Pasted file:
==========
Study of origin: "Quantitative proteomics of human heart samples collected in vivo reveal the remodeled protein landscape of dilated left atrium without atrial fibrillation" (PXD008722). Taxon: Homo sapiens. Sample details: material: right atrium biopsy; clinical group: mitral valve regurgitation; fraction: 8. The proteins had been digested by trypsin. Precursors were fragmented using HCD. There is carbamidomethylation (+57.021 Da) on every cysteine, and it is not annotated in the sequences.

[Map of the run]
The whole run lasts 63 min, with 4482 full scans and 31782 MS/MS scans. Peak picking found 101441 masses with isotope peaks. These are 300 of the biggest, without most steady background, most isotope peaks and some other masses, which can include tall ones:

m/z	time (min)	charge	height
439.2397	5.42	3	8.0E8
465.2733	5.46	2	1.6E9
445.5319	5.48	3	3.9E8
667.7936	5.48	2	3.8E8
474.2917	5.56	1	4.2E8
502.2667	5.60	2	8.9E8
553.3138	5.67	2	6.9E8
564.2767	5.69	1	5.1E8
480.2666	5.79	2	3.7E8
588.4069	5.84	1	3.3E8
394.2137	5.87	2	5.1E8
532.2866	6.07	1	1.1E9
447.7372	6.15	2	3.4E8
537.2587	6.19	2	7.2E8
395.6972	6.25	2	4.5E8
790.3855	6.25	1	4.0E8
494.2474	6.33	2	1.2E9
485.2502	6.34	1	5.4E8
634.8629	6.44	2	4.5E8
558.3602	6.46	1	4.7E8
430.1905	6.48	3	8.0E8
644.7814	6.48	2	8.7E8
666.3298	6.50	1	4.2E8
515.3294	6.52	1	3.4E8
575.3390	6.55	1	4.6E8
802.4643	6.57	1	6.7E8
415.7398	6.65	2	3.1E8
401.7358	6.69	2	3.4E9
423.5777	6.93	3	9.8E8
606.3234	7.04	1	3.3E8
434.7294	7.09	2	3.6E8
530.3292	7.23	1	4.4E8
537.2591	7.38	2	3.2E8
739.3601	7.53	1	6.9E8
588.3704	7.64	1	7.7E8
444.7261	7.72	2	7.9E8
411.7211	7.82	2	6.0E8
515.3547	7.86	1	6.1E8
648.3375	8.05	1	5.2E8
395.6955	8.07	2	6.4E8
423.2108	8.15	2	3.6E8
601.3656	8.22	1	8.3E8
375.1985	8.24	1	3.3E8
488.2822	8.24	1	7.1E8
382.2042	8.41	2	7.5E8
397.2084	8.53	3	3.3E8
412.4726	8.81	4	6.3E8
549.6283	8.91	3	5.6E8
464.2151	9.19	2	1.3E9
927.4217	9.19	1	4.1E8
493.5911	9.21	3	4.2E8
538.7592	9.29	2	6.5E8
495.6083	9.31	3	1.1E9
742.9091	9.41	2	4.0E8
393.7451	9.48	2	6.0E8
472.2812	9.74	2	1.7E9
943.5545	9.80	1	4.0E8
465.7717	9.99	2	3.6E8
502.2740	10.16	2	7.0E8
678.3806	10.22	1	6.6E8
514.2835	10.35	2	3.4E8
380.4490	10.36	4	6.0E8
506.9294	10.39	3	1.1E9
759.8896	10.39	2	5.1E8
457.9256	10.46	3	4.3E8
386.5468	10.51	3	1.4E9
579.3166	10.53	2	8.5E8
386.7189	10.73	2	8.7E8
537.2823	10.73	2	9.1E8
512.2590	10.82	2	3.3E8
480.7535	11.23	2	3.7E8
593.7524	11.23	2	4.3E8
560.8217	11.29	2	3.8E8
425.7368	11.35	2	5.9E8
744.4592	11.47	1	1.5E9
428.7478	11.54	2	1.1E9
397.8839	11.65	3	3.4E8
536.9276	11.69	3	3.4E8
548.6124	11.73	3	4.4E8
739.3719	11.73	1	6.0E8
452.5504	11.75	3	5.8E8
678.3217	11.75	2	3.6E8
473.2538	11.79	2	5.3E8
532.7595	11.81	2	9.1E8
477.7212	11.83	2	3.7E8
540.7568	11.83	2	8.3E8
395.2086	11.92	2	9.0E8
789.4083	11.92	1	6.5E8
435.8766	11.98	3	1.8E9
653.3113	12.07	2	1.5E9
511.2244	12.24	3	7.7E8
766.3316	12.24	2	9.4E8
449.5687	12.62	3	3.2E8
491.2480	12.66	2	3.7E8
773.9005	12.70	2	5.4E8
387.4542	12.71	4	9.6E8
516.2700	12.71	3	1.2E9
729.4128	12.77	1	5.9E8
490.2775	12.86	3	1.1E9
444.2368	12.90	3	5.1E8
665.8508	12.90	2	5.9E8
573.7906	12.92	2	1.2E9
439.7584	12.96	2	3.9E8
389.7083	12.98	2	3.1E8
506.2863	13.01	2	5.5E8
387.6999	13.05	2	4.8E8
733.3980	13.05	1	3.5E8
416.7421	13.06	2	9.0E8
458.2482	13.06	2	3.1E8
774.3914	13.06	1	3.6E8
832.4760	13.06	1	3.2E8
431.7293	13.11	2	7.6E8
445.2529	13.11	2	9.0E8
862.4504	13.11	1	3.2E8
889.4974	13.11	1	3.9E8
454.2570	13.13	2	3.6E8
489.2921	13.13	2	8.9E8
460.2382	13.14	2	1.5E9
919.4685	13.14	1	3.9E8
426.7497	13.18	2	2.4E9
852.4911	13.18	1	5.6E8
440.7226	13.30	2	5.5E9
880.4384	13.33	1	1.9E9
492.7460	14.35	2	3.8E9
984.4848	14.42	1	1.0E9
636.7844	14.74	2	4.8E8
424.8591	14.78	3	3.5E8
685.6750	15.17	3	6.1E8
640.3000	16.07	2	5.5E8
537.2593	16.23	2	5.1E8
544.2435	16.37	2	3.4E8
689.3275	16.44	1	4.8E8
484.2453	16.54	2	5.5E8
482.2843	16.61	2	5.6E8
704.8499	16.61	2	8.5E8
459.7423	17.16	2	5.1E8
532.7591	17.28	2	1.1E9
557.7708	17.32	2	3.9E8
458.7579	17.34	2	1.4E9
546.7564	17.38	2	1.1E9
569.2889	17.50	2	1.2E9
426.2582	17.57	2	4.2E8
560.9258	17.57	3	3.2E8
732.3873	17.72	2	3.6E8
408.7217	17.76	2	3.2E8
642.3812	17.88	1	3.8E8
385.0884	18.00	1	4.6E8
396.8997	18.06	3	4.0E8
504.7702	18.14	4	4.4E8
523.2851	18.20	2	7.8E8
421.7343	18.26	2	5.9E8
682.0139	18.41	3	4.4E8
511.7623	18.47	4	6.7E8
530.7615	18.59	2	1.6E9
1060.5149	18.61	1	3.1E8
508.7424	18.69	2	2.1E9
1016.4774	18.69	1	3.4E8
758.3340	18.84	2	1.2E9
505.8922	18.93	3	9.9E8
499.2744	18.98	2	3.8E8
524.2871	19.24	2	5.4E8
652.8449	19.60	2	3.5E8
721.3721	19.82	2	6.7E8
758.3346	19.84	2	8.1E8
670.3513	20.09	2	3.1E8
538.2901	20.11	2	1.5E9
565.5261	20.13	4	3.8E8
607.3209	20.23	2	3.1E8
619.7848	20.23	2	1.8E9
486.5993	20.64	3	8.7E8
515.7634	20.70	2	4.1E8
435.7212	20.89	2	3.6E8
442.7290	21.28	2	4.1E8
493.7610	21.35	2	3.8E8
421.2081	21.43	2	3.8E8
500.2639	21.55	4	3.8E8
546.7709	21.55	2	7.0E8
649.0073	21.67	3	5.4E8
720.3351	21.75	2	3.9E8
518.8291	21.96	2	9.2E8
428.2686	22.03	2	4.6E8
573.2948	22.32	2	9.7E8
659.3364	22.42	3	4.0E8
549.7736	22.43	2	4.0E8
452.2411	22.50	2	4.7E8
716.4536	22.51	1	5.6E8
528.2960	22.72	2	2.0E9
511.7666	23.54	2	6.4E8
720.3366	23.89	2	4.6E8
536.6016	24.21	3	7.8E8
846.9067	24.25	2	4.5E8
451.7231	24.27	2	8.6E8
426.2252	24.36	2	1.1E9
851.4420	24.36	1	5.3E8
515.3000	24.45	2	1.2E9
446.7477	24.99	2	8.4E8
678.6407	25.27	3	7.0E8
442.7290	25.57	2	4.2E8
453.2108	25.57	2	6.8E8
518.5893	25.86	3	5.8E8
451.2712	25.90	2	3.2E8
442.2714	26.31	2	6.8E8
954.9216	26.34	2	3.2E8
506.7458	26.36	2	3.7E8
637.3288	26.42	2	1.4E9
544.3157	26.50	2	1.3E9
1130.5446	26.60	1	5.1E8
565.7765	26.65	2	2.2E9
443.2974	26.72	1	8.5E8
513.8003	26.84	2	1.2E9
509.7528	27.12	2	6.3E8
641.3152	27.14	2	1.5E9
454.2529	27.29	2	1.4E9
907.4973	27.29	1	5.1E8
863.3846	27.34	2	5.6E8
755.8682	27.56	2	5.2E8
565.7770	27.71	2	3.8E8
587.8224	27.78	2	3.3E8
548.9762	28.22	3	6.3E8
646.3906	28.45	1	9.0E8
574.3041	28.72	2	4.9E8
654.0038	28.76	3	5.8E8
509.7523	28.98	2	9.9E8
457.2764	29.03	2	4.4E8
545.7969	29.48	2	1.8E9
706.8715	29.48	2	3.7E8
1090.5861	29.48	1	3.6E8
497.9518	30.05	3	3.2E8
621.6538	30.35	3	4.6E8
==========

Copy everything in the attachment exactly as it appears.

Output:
Study of origin: "Quantitative proteomics of human heart samples collected in vivo reveal the remodeled protein landscape of dilated left atrium without atrial fibrillation" (PXD008722). Taxon: Homo sapiens. Sample details: material: right atrium biopsy; clinical group: mitral valve regurgitation; fraction: 8. The proteins had been digested by trypsin. Precursors were fragmented using HCD. There is carbamidomethylation (+57.021 Da) on every cysteine, and it is not annotated in the sequences.

[Map of the run]
The whole run lasts 63 min, with 4482 full scans and 31782 MS/MS scans. Peak picking found 101441 masses with isotope peaks. These are 300 of the biggest, without most steady background, most isotope peaks and some other masses, which can include tall ones:

m/z	time (min)	charge	height
439.2397	5.42	3	8.0E8
465.2733	5.46	2	1.6E9
445.5319	5.48	3	3.9E8
667.7936	5.48	2	3.8E8
474.2917	5.56	1	4.2E8
502.2667	5.60	2	8.9E8
553.3138	5.67	2	6.9E8
564.2767	5.69	1	5.1E8
480.2666	5.79	2	3.7E8
588.4069	5.84	1	3.3E8
394.2137	5.87	2	5.1E8
532.2866	6.07	1	1.1E9
447.7372	6.15	2	3.4E8
537.2587	6.19	2	7.2E8
395.6972	6.25	2	4.5E8
790.3855	6.25	1	4.0E8
494.2474	6.33	2	1.2E9
485.2502	6.34	1	5.4E8
634.8629	6.44	2	4.5E8
558.3602	6.46	1	4.7E8
430.1905	6.48	3	8.0E8
644.7814	6.48	2	8.7E8
666.3298	6.50	1	4.2E8
515.3294	6.52	1	3.4E8
575.3390	6.55	1	4.6E8
802.4643	6.57	1	6.7E8
415.7398	6.65	2	3.1E8
401.7358	6.69	2	3.4E9
423.5777	6.93	3	9.8E8
606.3234	7.04	1	3.3E8
434.7294	7.09	2	3.6E8
530.3292	7.23	1	4.4E8
537.2591	7.38	2	3.2E8
739.3601	7.53	1	6.9E8
588.3704	7.64	1	7.7E8
444.7261	7.72	2	7.9E8
411.7211	7.82	2	6.0E8
515.3547	7.86	1	6.1E8
648.3375	8.05	1	5.2E8
395.6955	8.07	2	6.4E8
423.2108	8.15	2	3.6E8
601.3656	8.22	1	8.3E8
375.1985	8.24	1	3.3E8
488.2822	8.24	1	7.1E8
382.2042	8.41	2	7.5E8
397.2084	8.53	3	3.3E8
412.4726	8.81	4	6.3E8
549.6283	8.91	3	5.6E8
464.2151	9.19	2	1.3E9
927.4217	9.19	1	4.1E8
493.5911	9.21	3	4.2E8
538.7592	9.29	2	6.5E8
495.6083	9.31	3	1.1E9
742.9091	9.41	2	4.0E8
393.7451	9.48	2	6.0E8
472.2812	9.74	2	1.7E9
943.5545	9.80	1	4.0E8
465.7717	9.99	2	3.6E8
502.2740	10.16	2	7.0E8
678.3806	10.22	1	6.6E8
514.2835	10.35	2	3.4E8
380.4490	10.36	4	6.0E8
506.9294	10.39	3	1.1E9
759.8896	10.39	2	5.1E8
457.9256	10.46	3	4.3E8
386.5468	10.51	3	1.4E9
579.3166	10.53	2	8.5E8
386.7189	10.73	2	8.7E8
537.2823	10.73	2	9.1E8
512.2590	10.82	2	3.3E8
480.7535	11.23	2	3.7E8
593.7524	11.23	2	4.3E8
560.8217	11.29	2	3.8E8
425.7368	11.35	2	5.9E8
744.4592	11.47	1	1.5E9
428.7478	11.54	2	1.1E9
397.8839	11.65	3	3.4E8
536.9276	11.69	3	3.4E8
548.6124	11.73	3	4.4E8
739.3719	11.73	1	6.0E8
452.5504	11.75	3	5.8E8
678.3217	11.75	2	3.6E8
473.2538	11.79	2	5.3E8
532.7595	11.81	2	9.1E8
477.7212	11.83	2	3.7E8
540.7568	11.83	2	8.3E8
395.2086	11.92	2	9.0E8
789.4083	11.92	1	6.5E8
435.8766	11.98	3	1.8E9
653.3113	12.07	2	1.5E9
511.2244	12.24	3	7.7E8
766.3316	12.24	2	9.4E8
449.5687	12.62	3	3.2E8
491.2480	12.66	2	3.7E8
773.9005	12.70	2	5.4E8
387.4542	12.71	4	9.6E8
516.2700	12.71	3	1.2E9
729.4128	12.77	1	5.9E8
490.2775	12.86	3	1.1E9
444.2368	12.90	3	5.1E8
665.8508	12.90	2	5.9E8
573.7906	12.92	2	1.2E9
439.7584	12.96	2	3.9E8
389.7083	12.98	2	3.1E8
506.2863	13.01	2	5.5E8
387.6999	13.05	2	4.8E8
733.3980	13.05	1	3.5E8
416.7421	13.06	2	9.0E8
458.2482	13.06	2	3.1E8
774.3914	13.06	1	3.6E8
832.4760	13.06	1	3.2E8
431.7293	13.11	2	7.6E8
445.2529	13.11	2	9.0E8
862.4504	13.11	1	3.2E8
889.4974	13.11	1	3.9E8
454.2570	13.13	2	3.6E8
489.2921	13.13	2	8.9E8
460.2382	13.14	2	1.5E9
919.4685	13.14	1	3.9E8
426.7497	13.18	2	2.4E9
852.4911	13.18	1	5.6E8
440.7226	13.30	2	5.5E9
880.4384	13.33	1	1.9E9
492.7460	14.35	2	3.8E9
984.4848	14.42	1	1.0E9
636.7844	14.74	2	4.8E8
424.8591	14.78	3	3.5E8
685.6750	15.17	3	6.1E8
640.3000	16.07	2	5.5E8
537.2593	16.23	2	5.1E8
544.2435	16.37	2	3.4E8
689.3275	16.44	1	4.8E8
484.2453	16.54	2	5.5E8
482.2843	16.61	2	5.6E8
704.8499	16.61	2	8.5E8
459.7423	17.16	2	5.1E8
532.7591	17.28	2	1.1E9
557.7708	17.32	2	3.9E8
458.7579	17.34	2	1.4E9
546.7564	17.38	2	1.1E9
569.2889	17.50	2	1.2E9
426.2582	17.57	2	4.2E8
560.9258	17.57	3	3.2E8
732.3873	17.72	2	3.6E8
408.7217	17.76	2	3.2E8
642.3812	17.88	1	3.8E8
385.0884	18.00	1	4.6E8
396.8997	18.06	3	4.0E8
504.7702	18.14	4	4.4E8
523.2851	18.20	2	7.8E8
421.7343	18.26	2	5.9E8
682.0139	18.41	3	4.4E8
511.7623	18.47	4	6.7E8
530.7615	18.59	2	1.6E9
1060.5149	18.61	1	3.1E8
508.7424	18.69	2	2.1E9
1016.4774	18.69	1	3.4E8
758.3340	18.84	2	1.2E9
505.8922	18.93	3	9.9E8
499.2744	18.98	2	3.8E8
524.2871	19.24	2	5.4E8
652.8449	19.60	2	3.5E8
721.3721	19.82	2	6.7E8
758.3346	19.84	2	8.1E8
670.3513	20.09	2	3.1E8
538.2901	20.11	2	1.5E9
565.5261	20.13	4	3.8E8
607.3209	20.23	2	3.1E8
619.7848	20.23	2	1.8E9
486.5993	20.64	3	8.7E8
515.7634	20.70	2	4.1E8
435.7212	20.89	2	3.6E8
442.7290	21.28	2	4.1E8
493.7610	21.35	2	3.8E8
421.2081	21.43	2	3.8E8
500.2639	21.55	4	3.8E8
546.7709	21.55	2	7.0E8
649.0073	21.67	3	5.4E8
720.3351	21.75	2	3.9E8
518.8291	21.96	2	9.2E8
428.2686	22.03	2	4.6E8
573.2948	22.32	2	9.7E8
659.3364	22.42	3	4.0E8
549.7736	22.43	2	4.0E8
452.2411	22.50	2	4.7E8
716.4536	22.51	1	5.6E8
528.2960	22.72	2	2.0E9
511.7666	23.54	2	6.4E8
720.3366	23.89	2	4.6E8
536.6016	24.21	3	7.8E8
846.9067	24.25	2	4.5E8
451.7231	24.27	2	8.6E8
426.2252	24.36	2	1.1E9
851.4420	24.36	1	5.3E8
515.3000	24.45	2	1.2E9
446.7477	24.99	2	8.4E8
678.6407	25.27	3	7.0E8
442.7290	25.57	2	4.2E8
453.2108	25.57	2	6.8E8
518.5893	25.86	3	5.8E8
451.2712	25.90	2	3.2E8
442.2714	26.31	2	6.8E8
954.9216	26.34	2	3.2E8
506.7458	26.36	2	3.7E8
637.3288	26.42	2	1.4E9
544.3157	26.50	2	1.3E9
1130.5446	26.60	1	5.1E8
565.7765	26.65	2	2.2E9
443.2974	26.72	1	8.5E8
513.8003	26.84	2	1.2E9
509.7528	27.12	2	6.3E8
641.3152	27.14	2	1.5E9
454.2529	27.29	2	1.4E9
907.4973	27.29	1	5.1E8
863.3846	27.34	2	5.6E8
755.8682	27.56	2	5.2E8
565.7770	27.71	2	3.8E8
587.8224	27.78	2	3.3E8
548.9762	28.22	3	6.3E8
646.3906	28.45	1	9.0E8
574.3041	28.72	2	4.9E8
654.0038	28.76	3	5.8E8
509.7523	28.98	2	9.9E8
457.2764	29.03	2	4.4E8
545.7969	29.48	2	1.8E9
706.8715	29.48	2	3.7E8
1090.5861	29.48	1	3.6E8
497.9518	30.05	3	3.2E8
621.6538	30.35	3	4.6E8